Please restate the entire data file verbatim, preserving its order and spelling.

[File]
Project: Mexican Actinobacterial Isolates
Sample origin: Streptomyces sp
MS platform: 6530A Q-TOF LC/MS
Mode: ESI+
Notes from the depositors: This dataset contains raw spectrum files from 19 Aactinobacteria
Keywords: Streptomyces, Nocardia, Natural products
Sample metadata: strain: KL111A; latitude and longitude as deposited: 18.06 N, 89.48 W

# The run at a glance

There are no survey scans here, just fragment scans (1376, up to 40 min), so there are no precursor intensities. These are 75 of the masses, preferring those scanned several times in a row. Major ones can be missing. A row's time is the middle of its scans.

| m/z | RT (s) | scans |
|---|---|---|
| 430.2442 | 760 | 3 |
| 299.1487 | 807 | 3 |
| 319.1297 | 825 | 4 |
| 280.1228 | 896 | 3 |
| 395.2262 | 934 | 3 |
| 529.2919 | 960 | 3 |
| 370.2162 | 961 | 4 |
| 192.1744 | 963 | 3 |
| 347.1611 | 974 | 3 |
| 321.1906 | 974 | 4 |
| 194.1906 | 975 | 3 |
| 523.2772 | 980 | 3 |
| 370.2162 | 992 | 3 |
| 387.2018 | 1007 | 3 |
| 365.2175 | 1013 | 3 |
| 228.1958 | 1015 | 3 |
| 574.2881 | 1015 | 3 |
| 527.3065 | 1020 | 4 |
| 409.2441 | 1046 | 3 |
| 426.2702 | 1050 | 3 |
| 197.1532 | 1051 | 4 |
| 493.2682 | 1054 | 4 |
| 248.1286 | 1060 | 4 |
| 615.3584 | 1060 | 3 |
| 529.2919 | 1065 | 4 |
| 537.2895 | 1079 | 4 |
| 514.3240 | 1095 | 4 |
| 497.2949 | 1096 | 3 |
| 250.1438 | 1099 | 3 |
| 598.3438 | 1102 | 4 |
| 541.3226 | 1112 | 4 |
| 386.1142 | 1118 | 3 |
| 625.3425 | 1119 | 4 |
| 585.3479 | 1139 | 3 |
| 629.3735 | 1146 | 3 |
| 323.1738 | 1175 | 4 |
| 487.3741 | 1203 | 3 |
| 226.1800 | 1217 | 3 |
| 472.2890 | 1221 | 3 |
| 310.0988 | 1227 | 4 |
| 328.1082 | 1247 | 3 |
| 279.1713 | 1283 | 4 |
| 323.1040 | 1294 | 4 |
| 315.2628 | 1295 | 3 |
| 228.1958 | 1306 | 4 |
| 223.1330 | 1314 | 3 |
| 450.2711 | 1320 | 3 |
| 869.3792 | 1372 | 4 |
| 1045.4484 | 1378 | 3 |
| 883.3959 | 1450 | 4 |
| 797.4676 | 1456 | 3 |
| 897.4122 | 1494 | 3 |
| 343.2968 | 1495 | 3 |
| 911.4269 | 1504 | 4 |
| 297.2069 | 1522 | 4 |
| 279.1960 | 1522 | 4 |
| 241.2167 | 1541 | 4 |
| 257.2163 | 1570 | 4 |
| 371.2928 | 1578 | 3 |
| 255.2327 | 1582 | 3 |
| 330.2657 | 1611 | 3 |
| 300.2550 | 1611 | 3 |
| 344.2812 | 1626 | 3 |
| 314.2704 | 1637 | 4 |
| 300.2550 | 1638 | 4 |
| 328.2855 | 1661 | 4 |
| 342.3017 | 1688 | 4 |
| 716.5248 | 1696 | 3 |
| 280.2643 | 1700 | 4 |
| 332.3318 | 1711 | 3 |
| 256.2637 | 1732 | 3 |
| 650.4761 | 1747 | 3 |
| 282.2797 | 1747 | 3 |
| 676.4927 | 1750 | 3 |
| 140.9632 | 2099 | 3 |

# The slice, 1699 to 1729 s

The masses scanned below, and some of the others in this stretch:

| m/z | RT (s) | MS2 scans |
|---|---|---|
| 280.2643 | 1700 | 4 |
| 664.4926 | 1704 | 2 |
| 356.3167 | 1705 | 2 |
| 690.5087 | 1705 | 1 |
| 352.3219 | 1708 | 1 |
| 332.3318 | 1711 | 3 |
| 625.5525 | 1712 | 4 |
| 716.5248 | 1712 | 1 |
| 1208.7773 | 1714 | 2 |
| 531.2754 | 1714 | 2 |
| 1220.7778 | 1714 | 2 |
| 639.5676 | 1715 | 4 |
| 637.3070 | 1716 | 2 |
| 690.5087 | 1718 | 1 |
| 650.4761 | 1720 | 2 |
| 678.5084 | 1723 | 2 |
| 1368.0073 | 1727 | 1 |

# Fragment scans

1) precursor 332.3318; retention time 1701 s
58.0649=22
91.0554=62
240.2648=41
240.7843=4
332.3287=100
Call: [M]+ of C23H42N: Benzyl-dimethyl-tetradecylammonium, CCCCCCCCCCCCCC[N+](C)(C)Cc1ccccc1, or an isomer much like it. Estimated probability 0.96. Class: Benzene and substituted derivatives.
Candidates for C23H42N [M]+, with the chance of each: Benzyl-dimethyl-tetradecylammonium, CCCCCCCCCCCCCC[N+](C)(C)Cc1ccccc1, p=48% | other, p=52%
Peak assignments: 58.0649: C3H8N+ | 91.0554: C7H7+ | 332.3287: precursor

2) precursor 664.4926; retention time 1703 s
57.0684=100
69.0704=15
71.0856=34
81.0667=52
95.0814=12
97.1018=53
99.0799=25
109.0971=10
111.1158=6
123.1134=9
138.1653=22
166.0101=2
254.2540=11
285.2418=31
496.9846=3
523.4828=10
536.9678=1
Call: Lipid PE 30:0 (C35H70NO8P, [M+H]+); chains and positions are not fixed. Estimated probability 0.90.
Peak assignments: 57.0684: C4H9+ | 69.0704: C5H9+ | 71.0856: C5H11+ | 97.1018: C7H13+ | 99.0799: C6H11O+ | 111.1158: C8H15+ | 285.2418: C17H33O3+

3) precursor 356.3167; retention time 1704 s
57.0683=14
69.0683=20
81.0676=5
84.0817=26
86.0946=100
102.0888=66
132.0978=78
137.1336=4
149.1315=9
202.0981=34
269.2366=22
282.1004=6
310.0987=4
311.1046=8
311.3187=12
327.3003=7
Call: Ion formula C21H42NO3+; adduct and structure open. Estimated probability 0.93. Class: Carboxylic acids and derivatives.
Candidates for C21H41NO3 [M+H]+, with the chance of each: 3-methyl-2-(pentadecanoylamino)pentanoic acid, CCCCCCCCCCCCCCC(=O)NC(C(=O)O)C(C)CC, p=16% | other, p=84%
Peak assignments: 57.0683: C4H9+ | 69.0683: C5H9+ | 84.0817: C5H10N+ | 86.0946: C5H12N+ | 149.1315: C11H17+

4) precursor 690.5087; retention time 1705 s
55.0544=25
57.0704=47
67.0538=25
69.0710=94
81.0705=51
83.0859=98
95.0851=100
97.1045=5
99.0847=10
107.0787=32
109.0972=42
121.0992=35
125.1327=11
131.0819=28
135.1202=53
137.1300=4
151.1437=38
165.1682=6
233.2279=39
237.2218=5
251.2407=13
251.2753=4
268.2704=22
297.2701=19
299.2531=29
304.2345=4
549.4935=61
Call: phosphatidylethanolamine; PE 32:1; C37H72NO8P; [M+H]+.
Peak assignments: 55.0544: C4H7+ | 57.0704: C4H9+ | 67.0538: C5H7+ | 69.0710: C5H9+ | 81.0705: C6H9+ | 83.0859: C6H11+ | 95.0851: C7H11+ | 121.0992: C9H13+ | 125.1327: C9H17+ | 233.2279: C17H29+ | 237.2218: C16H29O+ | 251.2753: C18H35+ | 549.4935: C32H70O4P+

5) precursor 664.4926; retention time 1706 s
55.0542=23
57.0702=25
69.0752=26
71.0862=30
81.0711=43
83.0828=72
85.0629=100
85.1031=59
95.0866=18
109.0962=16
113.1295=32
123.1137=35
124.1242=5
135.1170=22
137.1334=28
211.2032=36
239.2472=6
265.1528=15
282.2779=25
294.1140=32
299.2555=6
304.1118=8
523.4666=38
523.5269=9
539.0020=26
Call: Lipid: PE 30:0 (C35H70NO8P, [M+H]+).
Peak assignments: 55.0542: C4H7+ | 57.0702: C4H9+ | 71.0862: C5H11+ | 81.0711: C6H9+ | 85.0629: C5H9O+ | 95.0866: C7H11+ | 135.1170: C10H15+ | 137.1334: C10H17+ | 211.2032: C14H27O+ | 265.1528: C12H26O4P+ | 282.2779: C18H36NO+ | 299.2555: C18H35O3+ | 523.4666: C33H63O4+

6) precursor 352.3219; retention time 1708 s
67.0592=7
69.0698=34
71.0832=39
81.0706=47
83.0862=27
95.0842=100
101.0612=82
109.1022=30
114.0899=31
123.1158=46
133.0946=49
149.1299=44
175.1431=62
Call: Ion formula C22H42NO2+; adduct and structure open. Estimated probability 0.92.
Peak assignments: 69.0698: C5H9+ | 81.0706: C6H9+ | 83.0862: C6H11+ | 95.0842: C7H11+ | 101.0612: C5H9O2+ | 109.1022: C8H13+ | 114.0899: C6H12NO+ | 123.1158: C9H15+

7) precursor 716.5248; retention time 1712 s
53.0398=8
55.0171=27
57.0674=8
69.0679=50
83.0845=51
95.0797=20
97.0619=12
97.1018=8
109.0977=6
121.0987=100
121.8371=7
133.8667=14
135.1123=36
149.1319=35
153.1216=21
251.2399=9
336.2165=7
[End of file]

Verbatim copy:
Project: Mexican Actinobacterial Isolates
Sample origin: Streptomyces sp
MS platform: 6530A Q-TOF LC/MS
Mode: ESI+
Notes from the depositors: This dataset contains raw spectrum files from 19 Aactinobacteria
Keywords: Streptomyces, Nocardia, Natural products
Sample metadata: strain: KL111A; latitude and longitude as deposited: 18.06 N, 89.48 W

# The run at a glance

There are no survey scans here, just fragment scans (1376, up to 40 min), so there are no precursor intensities. These are 75 of the masses, preferring those scanned several times in a row. Major ones can be missing. A row's time is the middle of its scans.

| m/z | RT (s) | scans |
|---|---|---|
| 430.2442 | 760 | 3 |
| 299.1487 | 807 | 3 |
| 319.1297 | 825 | 4 |
| 280.1228 | 896 | 3 |
| 395.2262 | 934 | 3 |
| 529.2919 | 960 | 3 |
| 370.2162 | 961 | 4 |
| 192.1744 | 963 | 3 |
| 347.1611 | 974 | 3 |
| 321.1906 | 974 | 4 |
| 194.1906 | 975 | 3 |
| 523.2772 | 980 | 3 |
| 370.2162 | 992 | 3 |
| 387.2018 | 1007 | 3 |
| 365.2175 | 1013 | 3 |
| 228.1958 | 1015 | 3 |
| 574.2881 | 1015 | 3 |
| 527.3065 | 1020 | 4 |
| 409.2441 | 1046 | 3 |
| 426.2702 | 1050 | 3 |
| 197.1532 | 1051 | 4 |
| 493.2682 | 1054 | 4 |
| 248.1286 | 1060 | 4 |
| 615.3584 | 1060 | 3 |
| 529.2919 | 1065 | 4 |
| 537.2895 | 1079 | 4 |
| 514.3240 | 1095 | 4 |
| 497.2949 | 1096 | 3 |
| 250.1438 | 1099 | 3 |
| 598.3438 | 1102 | 4 |
| 541.3226 | 1112 | 4 |
| 386.1142 | 1118 | 3 |
| 625.3425 | 1119 | 4 |
| 585.3479 | 1139 | 3 |
| 629.3735 | 1146 | 3 |
| 323.1738 | 1175 | 4 |
| 487.3741 | 1203 | 3 |
| 226.1800 | 1217 | 3 |
| 472.2890 | 1221 | 3 |
| 310.0988 | 1227 | 4 |
| 328.1082 | 1247 | 3 |
| 279.1713 | 1283 | 4 |
| 323.1040 | 1294 | 4 |
| 315.2628 | 1295 | 3 |
| 228.1958 | 1306 | 4 |
| 223.1330 | 1314 | 3 |
| 450.2711 | 1320 | 3 |
| 869.3792 | 1372 | 4 |
| 1045.4484 | 1378 | 3 |
| 883.3959 | 1450 | 4 |
| 797.4676 | 1456 | 3 |
| 897.4122 | 1494 | 3 |
| 343.2968 | 1495 | 3 |
| 911.4269 | 1504 | 4 |
| 297.2069 | 1522 | 4 |
| 279.1960 | 1522 | 4 |
| 241.2167 | 1541 | 4 |
| 257.2163 | 1570 | 4 |
| 371.2928 | 1578 | 3 |
| 255.2327 | 1582 | 3 |
| 330.2657 | 1611 | 3 |
| 300.2550 | 1611 | 3 |
| 344.2812 | 1626 | 3 |
| 314.2704 | 1637 | 4 |
| 300.2550 | 1638 | 4 |
| 328.2855 | 1661 | 4 |
| 342.3017 | 1688 | 4 |
| 716.5248 | 1696 | 3 |
| 280.2643 | 1700 | 4 |
| 332.3318 | 1711 | 3 |
| 256.2637 | 1732 | 3 |
| 650.4761 | 1747 | 3 |
| 282.2797 | 1747 | 3 |
| 676.4927 | 1750 | 3 |
| 140.9632 | 2099 | 3 |

# The slice, 1699 to 1729 s

The masses scanned below, and some of the others in this stretch:

| m/z | RT (s) | MS2 scans |
|---|---|---|
| 280.2643 | 1700 | 4 |
| 664.4926 | 1704 | 2 |
| 356.3167 | 1705 | 2 |
| 690.5087 | 1705 | 1 |
| 352.3219 | 1708 | 1 |
| 332.3318 | 1711 | 3 |
| 625.5525 | 1712 | 4 |
| 716.5248 | 1712 | 1 |
| 1208.7773 | 1714 | 2 |
| 531.2754 | 1714 | 2 |
| 1220.7778 | 1714 | 2 |
| 639.5676 | 1715 | 4 |
| 637.3070 | 1716 | 2 |
| 690.5087 | 1718 | 1 |
| 650.4761 | 1720 | 2 |
| 678.5084 | 1723 | 2 |
| 1368.0073 | 1727 | 1 |

# Fragment scans

1) precursor 332.3318; retention time 1701 s
58.0649=22
91.0554=62
240.2648=41
240.7843=4
332.3287=100
Call: [M]+ of C23H42N: Benzyl-dimethyl-tetradecylammonium, CCCCCCCCCCCCCC[N+](C)(C)Cc1ccccc1, or an isomer much like it. Estimated probability 0.96. Class: Benzene and substituted derivatives.
Candidates for C23H42N [M]+, with the chance of each: Benzyl-dimethyl-tetradecylammonium, CCCCCCCCCCCCCC[N+](C)(C)Cc1ccccc1, p=48% | other, p=52%
Peak assignments: 58.0649: C3H8N+ | 91.0554: C7H7+ | 332.3287: precursor

2) precursor 664.4926; retention time 1703 s
57.0684=100
69.0704=15
71.0856=34
81.0667=52
95.0814=12
97.1018=53
99.0799=25
109.0971=10
111.1158=6
123.1134=9
138.1653=22
166.0101=2
254.2540=11
285.2418=31
496.9846=3
523.4828=10
536.9678=1
Call: Lipid PE 30:0 (C35H70NO8P, [M+H]+); chains and positions are not fixed. Estimated probability 0.90.
Peak assignments: 57.0684: C4H9+ | 69.0704: C5H9+ | 71.0856: C5H11+ | 97.1018: C7H13+ | 99.0799: C6H11O+ | 111.1158: C8H15+ | 285.2418: C17H33O3+

3) precursor 356.3167; retention time 1704 s
57.0683=14
69.0683=20
81.0676=5
84.0817=26
86.0946=100
102.0888=66
132.0978=78
137.1336=4
149.1315=9
202.0981=34
269.2366=22
282.1004=6
310.0987=4
311.1046=8
311.3187=12
327.3003=7
Call: Ion formula C21H42NO3+; adduct and structure open. Estimated probability 0.93. Class: Carboxylic acids and derivatives.
Candidates for C21H41NO3 [M+H]+, with the chance of each: 3-methyl-2-(pentadecanoylamino)pentanoic acid, CCCCCCCCCCCCCCC(=O)NC(C(=O)O)C(C)CC, p=16% | other, p=84%
Peak assignments: 57.0683: C4H9+ | 69.0683: C5H9+ | 84.0817: C5H10N+ | 86.0946: C5H12N+ | 149.1315: C11H17+

4) precursor 690.5087; retention time 1705 s
55.0544=25
57.0704=47
67.0538=25
69.0710=94
81.0705=51
83.0859=98
95.0851=100
97.1045=5
99.0847=10
107.0787=32
109.0972=42
121.0992=35
125.1327=11
131.0819=28
135.1202=53
137.1300=4
151.1437=38
165.1682=6
233.2279=39
237.2218=5
251.2407=13
251.2753=4
268.2704=22
297.2701=19
299.2531=29
304.2345=4
549.4935=61
Call: phosphatidylethanolamine; PE 32:1; C37H72NO8P; [M+H]+.
Peak assignments: 55.0544: C4H7+ | 57.0704: C4H9+ | 67.0538: C5H7+ | 69.0710: C5H9+ | 81.0705: C6H9+ | 83.0859: C6H11+ | 95.0851: C7H11+ | 121.0992: C9H13+ | 125.1327: C9H17+ | 233.2279: C17H29+ | 237.2218: C16H29O+ | 251.2753: C18H35+ | 549.4935: C32H70O4P+

5) precursor 664.4926; retention time 1706 s
55.0542=23
57.0702=25
69.0752=26
71.0862=30
81.0711=43
83.0828=72
85.0629=100
85.1031=59
95.0866=18
109.0962=16
113.1295=32
123.1137=35
124.1242=5
135.1170=22
137.1334=28
211.2032=36
239.2472=6
265.1528=15
282.2779=25
294.1140=32
299.2555=6
304.1118=8
523.4666=38
523.5269=9
539.0020=26
Call: Lipid: PE 30:0 (C35H70NO8P, [M+H]+).
Peak assignments: 55.0542: C4H7+ | 57.0702: C4H9+ | 71.0862: C5H11+ | 81.0711: C6H9+ | 85.0629: C5H9O+ | 95.0866: C7H11+ | 135.1170: C10H15+ | 137.1334: C10H17+ | 211.2032: C14H27O+ | 265.1528: C12H26O4P+ | 282.2779: C18H36NO+ | 299.2555: C18H35O3+ | 523.4666: C33H63O4+

6) precursor 352.3219; retention time 1708 s
67.0592=7
69.0698=34
71.0832=39
81.0706=47
83.0862=27
95.0842=100
101.0612=82
109.1022=30
114.0899=31
123.1158=46
133.0946=49
149.1299=44
175.1431=62
Call: Ion formula C22H42NO2+; adduct and structure open. Estimated probability 0.92.
Peak assignments: 69.0698: C5H9+ | 81.0706: C6H9+ | 83.0862: C6H11+ | 95.0842: C7H11+ | 101.0612: C5H9O2+ | 109.1022: C8H13+ | 114.0899: C6H12NO+ | 123.1158: C9H15+

7) precursor 716.5248; retention time 1712 s
53.0398=8
55.0171=27
57.0674=8
69.0679=50
83.0845=51
95.0797=20
97.0619=12
97.1018=8
109.0977=6
121.0987=100
121.8371=7
133.8667=14
135.1123=36
149.1319=35
153.1216=21
251.2399=9
336.2165=7